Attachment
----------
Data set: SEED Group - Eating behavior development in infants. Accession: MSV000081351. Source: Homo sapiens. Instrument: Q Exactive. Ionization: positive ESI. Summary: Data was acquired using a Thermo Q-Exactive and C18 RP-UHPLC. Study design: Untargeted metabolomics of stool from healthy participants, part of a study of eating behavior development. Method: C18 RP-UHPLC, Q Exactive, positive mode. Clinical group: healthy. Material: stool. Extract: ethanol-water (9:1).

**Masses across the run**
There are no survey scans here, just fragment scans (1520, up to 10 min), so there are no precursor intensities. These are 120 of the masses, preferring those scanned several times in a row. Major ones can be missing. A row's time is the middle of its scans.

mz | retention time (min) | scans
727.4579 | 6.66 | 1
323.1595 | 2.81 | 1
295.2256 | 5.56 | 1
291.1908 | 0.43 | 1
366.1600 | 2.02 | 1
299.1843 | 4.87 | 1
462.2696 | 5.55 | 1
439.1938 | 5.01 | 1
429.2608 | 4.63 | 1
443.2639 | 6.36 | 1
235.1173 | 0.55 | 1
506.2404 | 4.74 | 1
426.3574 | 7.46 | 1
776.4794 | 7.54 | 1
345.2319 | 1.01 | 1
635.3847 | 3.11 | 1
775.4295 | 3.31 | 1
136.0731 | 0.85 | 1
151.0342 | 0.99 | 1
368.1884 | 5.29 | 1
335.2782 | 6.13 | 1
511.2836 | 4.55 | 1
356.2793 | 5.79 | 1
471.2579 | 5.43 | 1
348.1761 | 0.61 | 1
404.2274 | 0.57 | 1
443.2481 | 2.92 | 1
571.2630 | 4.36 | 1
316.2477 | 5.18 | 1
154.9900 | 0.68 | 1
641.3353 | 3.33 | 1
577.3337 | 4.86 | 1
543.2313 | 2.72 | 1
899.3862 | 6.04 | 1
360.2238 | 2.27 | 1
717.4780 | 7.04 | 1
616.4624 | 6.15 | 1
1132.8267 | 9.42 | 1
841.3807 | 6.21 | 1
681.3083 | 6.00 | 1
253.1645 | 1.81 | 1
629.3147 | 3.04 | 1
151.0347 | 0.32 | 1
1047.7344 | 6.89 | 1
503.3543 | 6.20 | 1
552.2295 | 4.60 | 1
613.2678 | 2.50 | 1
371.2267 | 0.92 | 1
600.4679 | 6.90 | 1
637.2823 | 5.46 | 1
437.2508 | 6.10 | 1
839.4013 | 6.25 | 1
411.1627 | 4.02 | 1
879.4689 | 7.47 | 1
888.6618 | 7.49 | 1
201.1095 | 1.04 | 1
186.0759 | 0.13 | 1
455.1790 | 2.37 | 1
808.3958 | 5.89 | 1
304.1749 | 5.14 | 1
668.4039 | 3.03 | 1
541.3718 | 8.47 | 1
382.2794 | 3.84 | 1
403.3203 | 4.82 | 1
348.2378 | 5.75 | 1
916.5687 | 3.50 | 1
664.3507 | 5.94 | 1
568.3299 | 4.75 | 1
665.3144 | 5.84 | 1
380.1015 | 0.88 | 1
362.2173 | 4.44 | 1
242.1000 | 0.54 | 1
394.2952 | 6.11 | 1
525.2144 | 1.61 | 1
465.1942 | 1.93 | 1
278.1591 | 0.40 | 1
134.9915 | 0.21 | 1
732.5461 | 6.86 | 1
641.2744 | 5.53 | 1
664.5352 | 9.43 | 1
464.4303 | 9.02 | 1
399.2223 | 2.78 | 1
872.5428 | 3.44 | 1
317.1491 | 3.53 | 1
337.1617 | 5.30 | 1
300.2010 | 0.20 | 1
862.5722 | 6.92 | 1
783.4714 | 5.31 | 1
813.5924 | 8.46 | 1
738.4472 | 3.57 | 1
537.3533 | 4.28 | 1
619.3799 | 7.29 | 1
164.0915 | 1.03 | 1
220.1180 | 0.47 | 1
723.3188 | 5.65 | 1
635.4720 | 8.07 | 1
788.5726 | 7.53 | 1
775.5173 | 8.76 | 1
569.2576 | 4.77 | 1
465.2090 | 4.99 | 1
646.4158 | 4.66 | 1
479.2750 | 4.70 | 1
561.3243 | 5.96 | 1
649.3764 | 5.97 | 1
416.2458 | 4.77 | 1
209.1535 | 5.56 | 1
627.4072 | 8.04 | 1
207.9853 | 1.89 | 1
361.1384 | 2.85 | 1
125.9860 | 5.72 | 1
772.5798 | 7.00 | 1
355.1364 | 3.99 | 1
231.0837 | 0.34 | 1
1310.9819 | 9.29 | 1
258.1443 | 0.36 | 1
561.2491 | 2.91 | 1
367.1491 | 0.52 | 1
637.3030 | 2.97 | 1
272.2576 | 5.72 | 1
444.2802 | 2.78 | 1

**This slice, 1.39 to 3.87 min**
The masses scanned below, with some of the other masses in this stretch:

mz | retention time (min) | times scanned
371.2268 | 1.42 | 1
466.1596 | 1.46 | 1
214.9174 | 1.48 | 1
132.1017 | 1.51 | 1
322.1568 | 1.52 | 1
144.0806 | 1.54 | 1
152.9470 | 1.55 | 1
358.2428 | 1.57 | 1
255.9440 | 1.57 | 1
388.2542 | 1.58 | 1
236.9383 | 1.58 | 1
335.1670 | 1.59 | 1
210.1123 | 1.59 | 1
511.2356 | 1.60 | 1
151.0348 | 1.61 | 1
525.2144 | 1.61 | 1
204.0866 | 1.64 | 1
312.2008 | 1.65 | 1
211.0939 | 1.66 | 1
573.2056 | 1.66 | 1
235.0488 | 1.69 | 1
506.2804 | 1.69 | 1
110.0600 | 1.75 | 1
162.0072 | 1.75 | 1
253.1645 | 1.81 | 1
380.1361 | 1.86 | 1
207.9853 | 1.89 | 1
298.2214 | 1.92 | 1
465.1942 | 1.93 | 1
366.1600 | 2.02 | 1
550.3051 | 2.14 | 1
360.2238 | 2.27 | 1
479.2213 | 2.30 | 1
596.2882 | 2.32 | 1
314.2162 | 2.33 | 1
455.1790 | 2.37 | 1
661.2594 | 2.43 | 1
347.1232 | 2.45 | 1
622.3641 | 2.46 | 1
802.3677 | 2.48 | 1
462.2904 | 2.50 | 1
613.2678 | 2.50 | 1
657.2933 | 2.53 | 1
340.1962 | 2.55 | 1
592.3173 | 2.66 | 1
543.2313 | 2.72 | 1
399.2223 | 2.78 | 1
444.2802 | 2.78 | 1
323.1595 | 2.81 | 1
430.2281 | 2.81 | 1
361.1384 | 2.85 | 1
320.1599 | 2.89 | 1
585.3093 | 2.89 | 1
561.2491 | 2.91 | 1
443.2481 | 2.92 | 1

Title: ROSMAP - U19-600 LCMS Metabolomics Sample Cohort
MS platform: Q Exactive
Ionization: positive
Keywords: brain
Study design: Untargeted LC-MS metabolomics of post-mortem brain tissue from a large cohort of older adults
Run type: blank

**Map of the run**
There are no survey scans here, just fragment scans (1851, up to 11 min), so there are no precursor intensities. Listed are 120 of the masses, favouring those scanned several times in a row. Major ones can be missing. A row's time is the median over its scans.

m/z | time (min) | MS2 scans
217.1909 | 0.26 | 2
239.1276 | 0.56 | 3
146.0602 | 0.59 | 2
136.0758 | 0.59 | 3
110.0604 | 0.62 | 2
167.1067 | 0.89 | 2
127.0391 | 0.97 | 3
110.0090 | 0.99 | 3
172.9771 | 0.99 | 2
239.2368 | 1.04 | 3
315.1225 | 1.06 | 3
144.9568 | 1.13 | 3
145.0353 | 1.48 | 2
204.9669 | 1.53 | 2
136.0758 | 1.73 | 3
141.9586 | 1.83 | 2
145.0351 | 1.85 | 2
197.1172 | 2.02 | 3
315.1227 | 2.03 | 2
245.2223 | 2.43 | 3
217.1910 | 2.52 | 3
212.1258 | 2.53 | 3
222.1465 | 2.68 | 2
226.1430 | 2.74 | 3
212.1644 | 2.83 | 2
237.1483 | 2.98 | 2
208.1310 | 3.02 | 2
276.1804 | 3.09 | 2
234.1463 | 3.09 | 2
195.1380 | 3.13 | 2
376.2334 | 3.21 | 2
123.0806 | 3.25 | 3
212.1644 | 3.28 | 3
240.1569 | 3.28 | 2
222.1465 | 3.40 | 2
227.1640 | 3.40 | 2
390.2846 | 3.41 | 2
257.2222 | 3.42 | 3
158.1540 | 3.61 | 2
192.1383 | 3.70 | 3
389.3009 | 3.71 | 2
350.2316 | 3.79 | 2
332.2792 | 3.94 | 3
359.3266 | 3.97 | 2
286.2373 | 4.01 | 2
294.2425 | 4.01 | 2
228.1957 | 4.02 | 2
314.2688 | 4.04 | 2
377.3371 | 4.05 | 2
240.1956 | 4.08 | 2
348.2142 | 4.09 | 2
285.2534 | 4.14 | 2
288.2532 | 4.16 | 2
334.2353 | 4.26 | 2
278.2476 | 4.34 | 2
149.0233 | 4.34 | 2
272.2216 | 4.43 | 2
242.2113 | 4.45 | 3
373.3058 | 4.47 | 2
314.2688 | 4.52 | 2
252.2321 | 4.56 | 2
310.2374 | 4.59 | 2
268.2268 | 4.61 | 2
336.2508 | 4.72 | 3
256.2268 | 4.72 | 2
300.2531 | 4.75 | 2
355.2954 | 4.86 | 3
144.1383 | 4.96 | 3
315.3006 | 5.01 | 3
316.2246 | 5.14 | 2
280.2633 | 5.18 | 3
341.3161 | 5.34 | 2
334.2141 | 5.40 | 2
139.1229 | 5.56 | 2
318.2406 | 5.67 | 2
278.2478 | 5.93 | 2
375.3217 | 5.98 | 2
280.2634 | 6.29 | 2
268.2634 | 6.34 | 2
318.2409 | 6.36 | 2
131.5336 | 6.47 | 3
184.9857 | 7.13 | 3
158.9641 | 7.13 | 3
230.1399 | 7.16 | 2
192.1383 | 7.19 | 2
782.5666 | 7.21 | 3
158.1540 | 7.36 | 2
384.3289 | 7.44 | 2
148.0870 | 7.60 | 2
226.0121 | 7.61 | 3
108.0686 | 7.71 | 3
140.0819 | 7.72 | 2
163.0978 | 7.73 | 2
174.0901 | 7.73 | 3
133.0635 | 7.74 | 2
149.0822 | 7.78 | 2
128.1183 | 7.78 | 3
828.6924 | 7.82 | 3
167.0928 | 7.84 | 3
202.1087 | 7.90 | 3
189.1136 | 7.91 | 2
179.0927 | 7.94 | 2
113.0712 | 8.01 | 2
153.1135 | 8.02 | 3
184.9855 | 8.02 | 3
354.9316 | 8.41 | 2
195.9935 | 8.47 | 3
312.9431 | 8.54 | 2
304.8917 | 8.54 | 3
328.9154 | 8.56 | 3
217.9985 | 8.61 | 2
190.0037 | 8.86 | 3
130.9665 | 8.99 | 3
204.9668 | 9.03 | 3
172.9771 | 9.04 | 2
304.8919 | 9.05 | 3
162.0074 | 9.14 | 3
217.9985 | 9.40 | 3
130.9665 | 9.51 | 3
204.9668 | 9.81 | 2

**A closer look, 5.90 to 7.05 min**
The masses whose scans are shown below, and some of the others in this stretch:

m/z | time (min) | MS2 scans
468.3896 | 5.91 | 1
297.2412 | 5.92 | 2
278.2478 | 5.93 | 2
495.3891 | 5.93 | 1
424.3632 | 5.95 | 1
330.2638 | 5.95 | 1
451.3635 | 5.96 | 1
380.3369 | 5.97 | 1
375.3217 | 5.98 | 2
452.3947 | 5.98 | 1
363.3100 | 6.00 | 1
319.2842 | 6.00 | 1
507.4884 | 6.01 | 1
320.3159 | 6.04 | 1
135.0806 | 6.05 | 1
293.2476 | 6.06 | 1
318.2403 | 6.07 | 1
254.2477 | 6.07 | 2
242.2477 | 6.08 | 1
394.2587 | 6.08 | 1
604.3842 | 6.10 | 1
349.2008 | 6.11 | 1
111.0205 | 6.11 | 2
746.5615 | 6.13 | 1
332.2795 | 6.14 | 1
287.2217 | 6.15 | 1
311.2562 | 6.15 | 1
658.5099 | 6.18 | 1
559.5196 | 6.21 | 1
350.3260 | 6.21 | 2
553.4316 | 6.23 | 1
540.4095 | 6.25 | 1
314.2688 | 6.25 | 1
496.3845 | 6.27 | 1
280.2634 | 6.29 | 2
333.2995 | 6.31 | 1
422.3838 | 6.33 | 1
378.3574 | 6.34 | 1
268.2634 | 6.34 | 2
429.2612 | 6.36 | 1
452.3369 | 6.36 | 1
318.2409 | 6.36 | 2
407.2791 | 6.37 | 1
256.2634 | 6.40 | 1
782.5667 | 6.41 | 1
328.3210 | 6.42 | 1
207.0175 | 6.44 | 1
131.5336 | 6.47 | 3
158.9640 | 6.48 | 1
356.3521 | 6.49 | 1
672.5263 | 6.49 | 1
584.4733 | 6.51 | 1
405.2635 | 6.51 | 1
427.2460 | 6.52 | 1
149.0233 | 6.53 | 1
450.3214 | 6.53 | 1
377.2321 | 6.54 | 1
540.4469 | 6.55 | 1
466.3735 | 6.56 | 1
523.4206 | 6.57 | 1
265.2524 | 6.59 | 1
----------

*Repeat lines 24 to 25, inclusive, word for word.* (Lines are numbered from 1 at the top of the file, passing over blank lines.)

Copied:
368.1884 | 5.29 | 1
335.2782 | 6.13 | 1